In 1900, Austrian inventor Erwin Perzy was given a challenge by a local physician who wasn’t quite getting the light be needed for his surgeries from Edison’s new-fangled lightbulb. Perzy specialized in designing medical equipment and the surgeon was hoping the inventor could improve upon the design to eek out just a little bit more brightness. Much to the relief, I’m sure, of the many patients facing the surgeon’s blade, Perzy rose brilliantly to the challenge by inventing the snow globe.
Of course, he didn’t exactly do this on purpose. Perzy attempted to increase the amount of reflected light by shining into a glass globe containing water and reflective glitter. The glitter, as it turned out, didn’t float well enough to really work, so he tried semolina flakes instead. That didn’t really work, either, but the whitish flakes swirling around in the globe reminded Perzy of snow and he thought they were kind of pretty.
Next, he did what any inventor would do if he tries to invent something really useful and instead stumbles onto something essentially useless that might make him a lot of money. He filed for the world’s first snow globe (or Schneekugel) patent and began production though the Original Vienna Snow Globe Company which still exists as a Perzy family-run business in Vienna today.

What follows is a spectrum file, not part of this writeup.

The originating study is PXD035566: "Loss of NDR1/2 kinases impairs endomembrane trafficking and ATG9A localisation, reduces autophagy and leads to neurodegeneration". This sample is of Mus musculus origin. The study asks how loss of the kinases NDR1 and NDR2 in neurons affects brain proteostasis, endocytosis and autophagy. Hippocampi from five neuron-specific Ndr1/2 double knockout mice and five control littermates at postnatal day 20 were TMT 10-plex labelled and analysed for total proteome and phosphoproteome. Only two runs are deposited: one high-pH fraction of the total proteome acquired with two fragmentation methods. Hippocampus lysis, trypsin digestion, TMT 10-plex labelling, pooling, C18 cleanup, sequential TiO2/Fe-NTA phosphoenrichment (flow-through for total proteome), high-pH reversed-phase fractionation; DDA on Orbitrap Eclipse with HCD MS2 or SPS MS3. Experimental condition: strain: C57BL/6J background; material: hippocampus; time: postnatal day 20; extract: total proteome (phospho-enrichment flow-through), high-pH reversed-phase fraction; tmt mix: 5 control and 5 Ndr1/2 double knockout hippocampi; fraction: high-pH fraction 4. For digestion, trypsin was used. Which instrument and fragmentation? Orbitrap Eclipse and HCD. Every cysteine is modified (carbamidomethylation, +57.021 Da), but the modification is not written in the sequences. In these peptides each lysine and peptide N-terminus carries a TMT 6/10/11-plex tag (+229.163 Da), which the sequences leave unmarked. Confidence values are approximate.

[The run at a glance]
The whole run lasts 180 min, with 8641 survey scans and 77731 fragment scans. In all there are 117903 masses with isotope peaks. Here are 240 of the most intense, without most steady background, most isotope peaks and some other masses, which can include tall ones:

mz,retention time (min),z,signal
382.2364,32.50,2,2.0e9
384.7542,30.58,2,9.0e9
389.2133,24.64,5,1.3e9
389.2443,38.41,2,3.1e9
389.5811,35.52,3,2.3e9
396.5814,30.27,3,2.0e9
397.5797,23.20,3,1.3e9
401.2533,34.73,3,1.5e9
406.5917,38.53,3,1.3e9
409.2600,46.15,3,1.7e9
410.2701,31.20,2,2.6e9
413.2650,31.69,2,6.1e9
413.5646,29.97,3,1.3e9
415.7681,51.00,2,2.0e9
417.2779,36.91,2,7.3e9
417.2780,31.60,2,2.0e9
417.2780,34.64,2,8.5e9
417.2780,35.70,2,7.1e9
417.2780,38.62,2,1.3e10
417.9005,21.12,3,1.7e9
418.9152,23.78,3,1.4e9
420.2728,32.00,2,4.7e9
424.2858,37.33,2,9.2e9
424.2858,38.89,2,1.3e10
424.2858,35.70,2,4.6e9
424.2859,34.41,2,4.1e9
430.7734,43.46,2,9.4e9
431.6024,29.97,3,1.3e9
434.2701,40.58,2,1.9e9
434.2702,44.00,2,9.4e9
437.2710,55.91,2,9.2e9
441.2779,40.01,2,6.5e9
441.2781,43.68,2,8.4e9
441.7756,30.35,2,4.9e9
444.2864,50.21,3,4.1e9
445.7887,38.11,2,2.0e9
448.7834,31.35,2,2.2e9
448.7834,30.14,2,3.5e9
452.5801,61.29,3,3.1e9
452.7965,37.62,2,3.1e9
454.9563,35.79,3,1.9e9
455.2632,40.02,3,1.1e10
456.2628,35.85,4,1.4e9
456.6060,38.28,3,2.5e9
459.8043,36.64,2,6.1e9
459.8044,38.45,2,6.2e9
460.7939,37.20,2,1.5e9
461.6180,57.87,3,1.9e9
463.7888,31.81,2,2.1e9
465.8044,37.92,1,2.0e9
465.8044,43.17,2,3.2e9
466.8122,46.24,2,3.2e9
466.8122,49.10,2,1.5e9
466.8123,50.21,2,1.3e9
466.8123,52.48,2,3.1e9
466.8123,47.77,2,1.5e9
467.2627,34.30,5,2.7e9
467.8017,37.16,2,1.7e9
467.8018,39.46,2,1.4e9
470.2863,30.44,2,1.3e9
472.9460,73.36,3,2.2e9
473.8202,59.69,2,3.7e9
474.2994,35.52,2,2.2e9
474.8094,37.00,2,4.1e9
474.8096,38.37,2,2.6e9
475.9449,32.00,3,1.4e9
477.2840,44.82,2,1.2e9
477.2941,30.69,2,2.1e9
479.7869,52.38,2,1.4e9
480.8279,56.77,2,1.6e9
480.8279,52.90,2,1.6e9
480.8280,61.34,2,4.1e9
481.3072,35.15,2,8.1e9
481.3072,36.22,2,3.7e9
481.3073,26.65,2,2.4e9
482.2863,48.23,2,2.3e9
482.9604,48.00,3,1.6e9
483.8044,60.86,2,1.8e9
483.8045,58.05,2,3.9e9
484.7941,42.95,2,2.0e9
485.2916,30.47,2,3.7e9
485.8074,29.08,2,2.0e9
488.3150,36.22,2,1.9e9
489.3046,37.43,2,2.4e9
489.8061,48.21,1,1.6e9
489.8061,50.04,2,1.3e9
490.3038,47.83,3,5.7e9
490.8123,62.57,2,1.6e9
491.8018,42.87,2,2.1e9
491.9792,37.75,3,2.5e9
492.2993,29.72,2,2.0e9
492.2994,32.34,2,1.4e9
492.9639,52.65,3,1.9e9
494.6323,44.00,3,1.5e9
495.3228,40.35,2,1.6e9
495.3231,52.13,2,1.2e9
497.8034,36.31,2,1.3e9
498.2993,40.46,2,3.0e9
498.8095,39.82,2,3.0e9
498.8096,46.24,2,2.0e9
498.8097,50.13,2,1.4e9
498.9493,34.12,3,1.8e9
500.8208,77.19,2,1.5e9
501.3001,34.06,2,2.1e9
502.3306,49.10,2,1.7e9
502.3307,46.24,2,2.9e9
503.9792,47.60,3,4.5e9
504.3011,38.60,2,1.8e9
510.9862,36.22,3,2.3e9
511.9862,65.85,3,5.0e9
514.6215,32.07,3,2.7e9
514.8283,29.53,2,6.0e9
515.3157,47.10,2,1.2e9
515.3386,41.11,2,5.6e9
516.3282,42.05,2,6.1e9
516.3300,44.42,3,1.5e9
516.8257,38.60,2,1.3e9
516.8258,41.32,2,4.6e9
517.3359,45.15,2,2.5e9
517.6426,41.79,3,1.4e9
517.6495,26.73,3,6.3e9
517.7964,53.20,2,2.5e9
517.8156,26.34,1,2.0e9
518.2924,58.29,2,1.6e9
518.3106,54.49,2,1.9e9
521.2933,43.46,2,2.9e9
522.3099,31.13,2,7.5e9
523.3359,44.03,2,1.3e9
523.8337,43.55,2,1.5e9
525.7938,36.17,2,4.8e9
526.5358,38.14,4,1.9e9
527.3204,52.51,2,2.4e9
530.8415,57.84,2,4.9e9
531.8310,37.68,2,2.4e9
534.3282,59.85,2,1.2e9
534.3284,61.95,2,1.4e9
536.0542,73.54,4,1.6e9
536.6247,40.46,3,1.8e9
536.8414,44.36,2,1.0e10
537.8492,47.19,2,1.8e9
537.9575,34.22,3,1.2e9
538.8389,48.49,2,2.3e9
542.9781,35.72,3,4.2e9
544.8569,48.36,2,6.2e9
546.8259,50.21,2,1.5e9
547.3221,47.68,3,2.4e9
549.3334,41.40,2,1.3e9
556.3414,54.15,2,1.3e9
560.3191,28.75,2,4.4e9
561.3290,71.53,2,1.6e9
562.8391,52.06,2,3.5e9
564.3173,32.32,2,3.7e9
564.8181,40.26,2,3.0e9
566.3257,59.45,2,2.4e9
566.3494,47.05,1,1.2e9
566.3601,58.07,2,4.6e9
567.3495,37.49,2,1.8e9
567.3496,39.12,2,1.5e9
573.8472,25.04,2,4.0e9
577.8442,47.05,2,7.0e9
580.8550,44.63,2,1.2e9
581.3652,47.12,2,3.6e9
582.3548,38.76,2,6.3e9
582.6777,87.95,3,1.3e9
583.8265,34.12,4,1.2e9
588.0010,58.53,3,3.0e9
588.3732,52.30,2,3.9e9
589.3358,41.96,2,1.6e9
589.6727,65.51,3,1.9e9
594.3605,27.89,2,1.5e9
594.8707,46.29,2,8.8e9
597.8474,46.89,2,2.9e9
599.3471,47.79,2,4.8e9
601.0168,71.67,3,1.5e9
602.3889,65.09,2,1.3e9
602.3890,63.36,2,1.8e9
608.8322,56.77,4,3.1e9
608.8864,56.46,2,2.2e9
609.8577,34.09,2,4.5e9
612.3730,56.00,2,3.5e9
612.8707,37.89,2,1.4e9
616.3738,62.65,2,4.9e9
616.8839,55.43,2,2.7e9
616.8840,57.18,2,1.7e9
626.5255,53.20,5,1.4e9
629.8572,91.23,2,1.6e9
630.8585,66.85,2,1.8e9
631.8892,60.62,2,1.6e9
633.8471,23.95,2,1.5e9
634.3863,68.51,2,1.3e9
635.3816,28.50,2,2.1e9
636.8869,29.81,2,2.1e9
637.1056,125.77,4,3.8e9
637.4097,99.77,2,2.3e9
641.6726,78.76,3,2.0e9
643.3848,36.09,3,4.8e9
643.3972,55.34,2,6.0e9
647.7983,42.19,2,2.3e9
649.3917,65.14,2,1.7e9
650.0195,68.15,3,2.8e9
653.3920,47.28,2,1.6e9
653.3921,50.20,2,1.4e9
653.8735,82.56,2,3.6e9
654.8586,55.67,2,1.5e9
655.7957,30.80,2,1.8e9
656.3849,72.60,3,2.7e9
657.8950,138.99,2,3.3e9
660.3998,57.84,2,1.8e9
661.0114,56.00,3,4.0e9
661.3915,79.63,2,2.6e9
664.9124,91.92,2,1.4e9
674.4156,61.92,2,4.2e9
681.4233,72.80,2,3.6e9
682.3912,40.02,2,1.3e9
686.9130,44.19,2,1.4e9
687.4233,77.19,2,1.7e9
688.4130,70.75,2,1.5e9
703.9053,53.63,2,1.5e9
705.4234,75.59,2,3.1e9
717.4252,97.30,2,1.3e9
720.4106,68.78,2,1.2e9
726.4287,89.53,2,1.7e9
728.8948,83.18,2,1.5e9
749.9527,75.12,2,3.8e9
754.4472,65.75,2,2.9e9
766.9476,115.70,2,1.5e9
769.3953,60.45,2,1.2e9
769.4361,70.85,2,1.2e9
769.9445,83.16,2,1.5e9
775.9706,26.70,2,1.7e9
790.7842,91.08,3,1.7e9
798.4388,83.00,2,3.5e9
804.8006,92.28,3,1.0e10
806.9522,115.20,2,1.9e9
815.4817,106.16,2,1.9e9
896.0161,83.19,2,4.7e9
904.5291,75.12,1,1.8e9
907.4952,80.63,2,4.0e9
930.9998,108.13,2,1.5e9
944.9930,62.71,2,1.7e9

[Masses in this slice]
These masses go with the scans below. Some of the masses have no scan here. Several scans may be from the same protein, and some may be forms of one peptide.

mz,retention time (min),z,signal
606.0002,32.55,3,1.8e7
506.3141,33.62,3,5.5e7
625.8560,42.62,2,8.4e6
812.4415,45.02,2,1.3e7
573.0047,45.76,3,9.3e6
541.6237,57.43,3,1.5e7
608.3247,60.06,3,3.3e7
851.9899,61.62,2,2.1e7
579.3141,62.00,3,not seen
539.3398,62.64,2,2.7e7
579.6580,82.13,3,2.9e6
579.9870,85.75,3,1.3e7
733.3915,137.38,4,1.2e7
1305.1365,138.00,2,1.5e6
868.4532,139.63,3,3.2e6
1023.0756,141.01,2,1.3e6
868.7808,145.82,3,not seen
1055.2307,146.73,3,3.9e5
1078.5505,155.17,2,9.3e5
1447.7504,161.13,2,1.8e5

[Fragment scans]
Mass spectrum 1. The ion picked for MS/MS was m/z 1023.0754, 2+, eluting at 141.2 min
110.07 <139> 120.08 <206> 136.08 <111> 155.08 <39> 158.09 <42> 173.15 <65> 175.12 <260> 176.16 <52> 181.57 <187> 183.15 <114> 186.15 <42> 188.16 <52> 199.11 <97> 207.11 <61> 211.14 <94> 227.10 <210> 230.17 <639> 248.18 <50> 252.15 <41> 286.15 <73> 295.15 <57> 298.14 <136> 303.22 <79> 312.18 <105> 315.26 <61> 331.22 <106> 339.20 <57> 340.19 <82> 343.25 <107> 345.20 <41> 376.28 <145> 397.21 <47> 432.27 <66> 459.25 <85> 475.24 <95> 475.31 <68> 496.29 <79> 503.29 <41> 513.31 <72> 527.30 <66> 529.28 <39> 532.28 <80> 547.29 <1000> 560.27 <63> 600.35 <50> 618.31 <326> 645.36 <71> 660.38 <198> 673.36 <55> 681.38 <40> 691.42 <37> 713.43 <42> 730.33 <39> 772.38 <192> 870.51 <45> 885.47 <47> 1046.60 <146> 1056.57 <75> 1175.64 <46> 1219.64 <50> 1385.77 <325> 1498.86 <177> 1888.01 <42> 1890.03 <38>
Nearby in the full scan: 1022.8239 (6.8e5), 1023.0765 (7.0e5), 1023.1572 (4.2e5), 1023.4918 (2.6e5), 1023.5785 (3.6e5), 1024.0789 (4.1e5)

These original Vienna snow globes probably weren’t actually the first the world had ever seen. There is evidence that several years earlier at the 1878 Universal Exposition in Paris a glass company had exhibited something similar as a decorative paperweight. But Perzy is generally credited with the invention, which led to the inventor himself being honored for his accomplishment by Emperor Franz Joseph I, and eventually to Guinness Book of World Records title holder Wendy Suen’s collection of 4,059 snow globes.
That record is from 2016, so by now Ms. Suen’s collection has most likely grown. At least I assume it has since because experience tells me that once word gets out that you’re a collector, it pretty much snowballs (snow globes?) from there. The only thing I know for sure is that she has at least 4,059 more snow globes than I do. But that’s okay, because today I need one about as much as your average physician does who really just wants a little brighter light to illuminate his surgical table.
My corner of the world hasn’t received much snow so far this winter season, or it hadn’t before the last day or so when a winter storm worthy of being named Landon by meteorologists came our way. School has been cancelled, activities have been postponed, the grocery shelves have been cleared of eggs, milk, and bread, and the world outside my house has been essentially transformed into a snow globe.
Since I don’t have to be out on the road, I don’t mind at all. I get to just sit back and watch what looks like a big bunch of semolina flakes swirl through the air and settle onto my lawn. And while it’s true that I haven’t been able to use the days for anything as important as improving surgical outcomes, it has been an awfully pretty couple of days for looking out the window.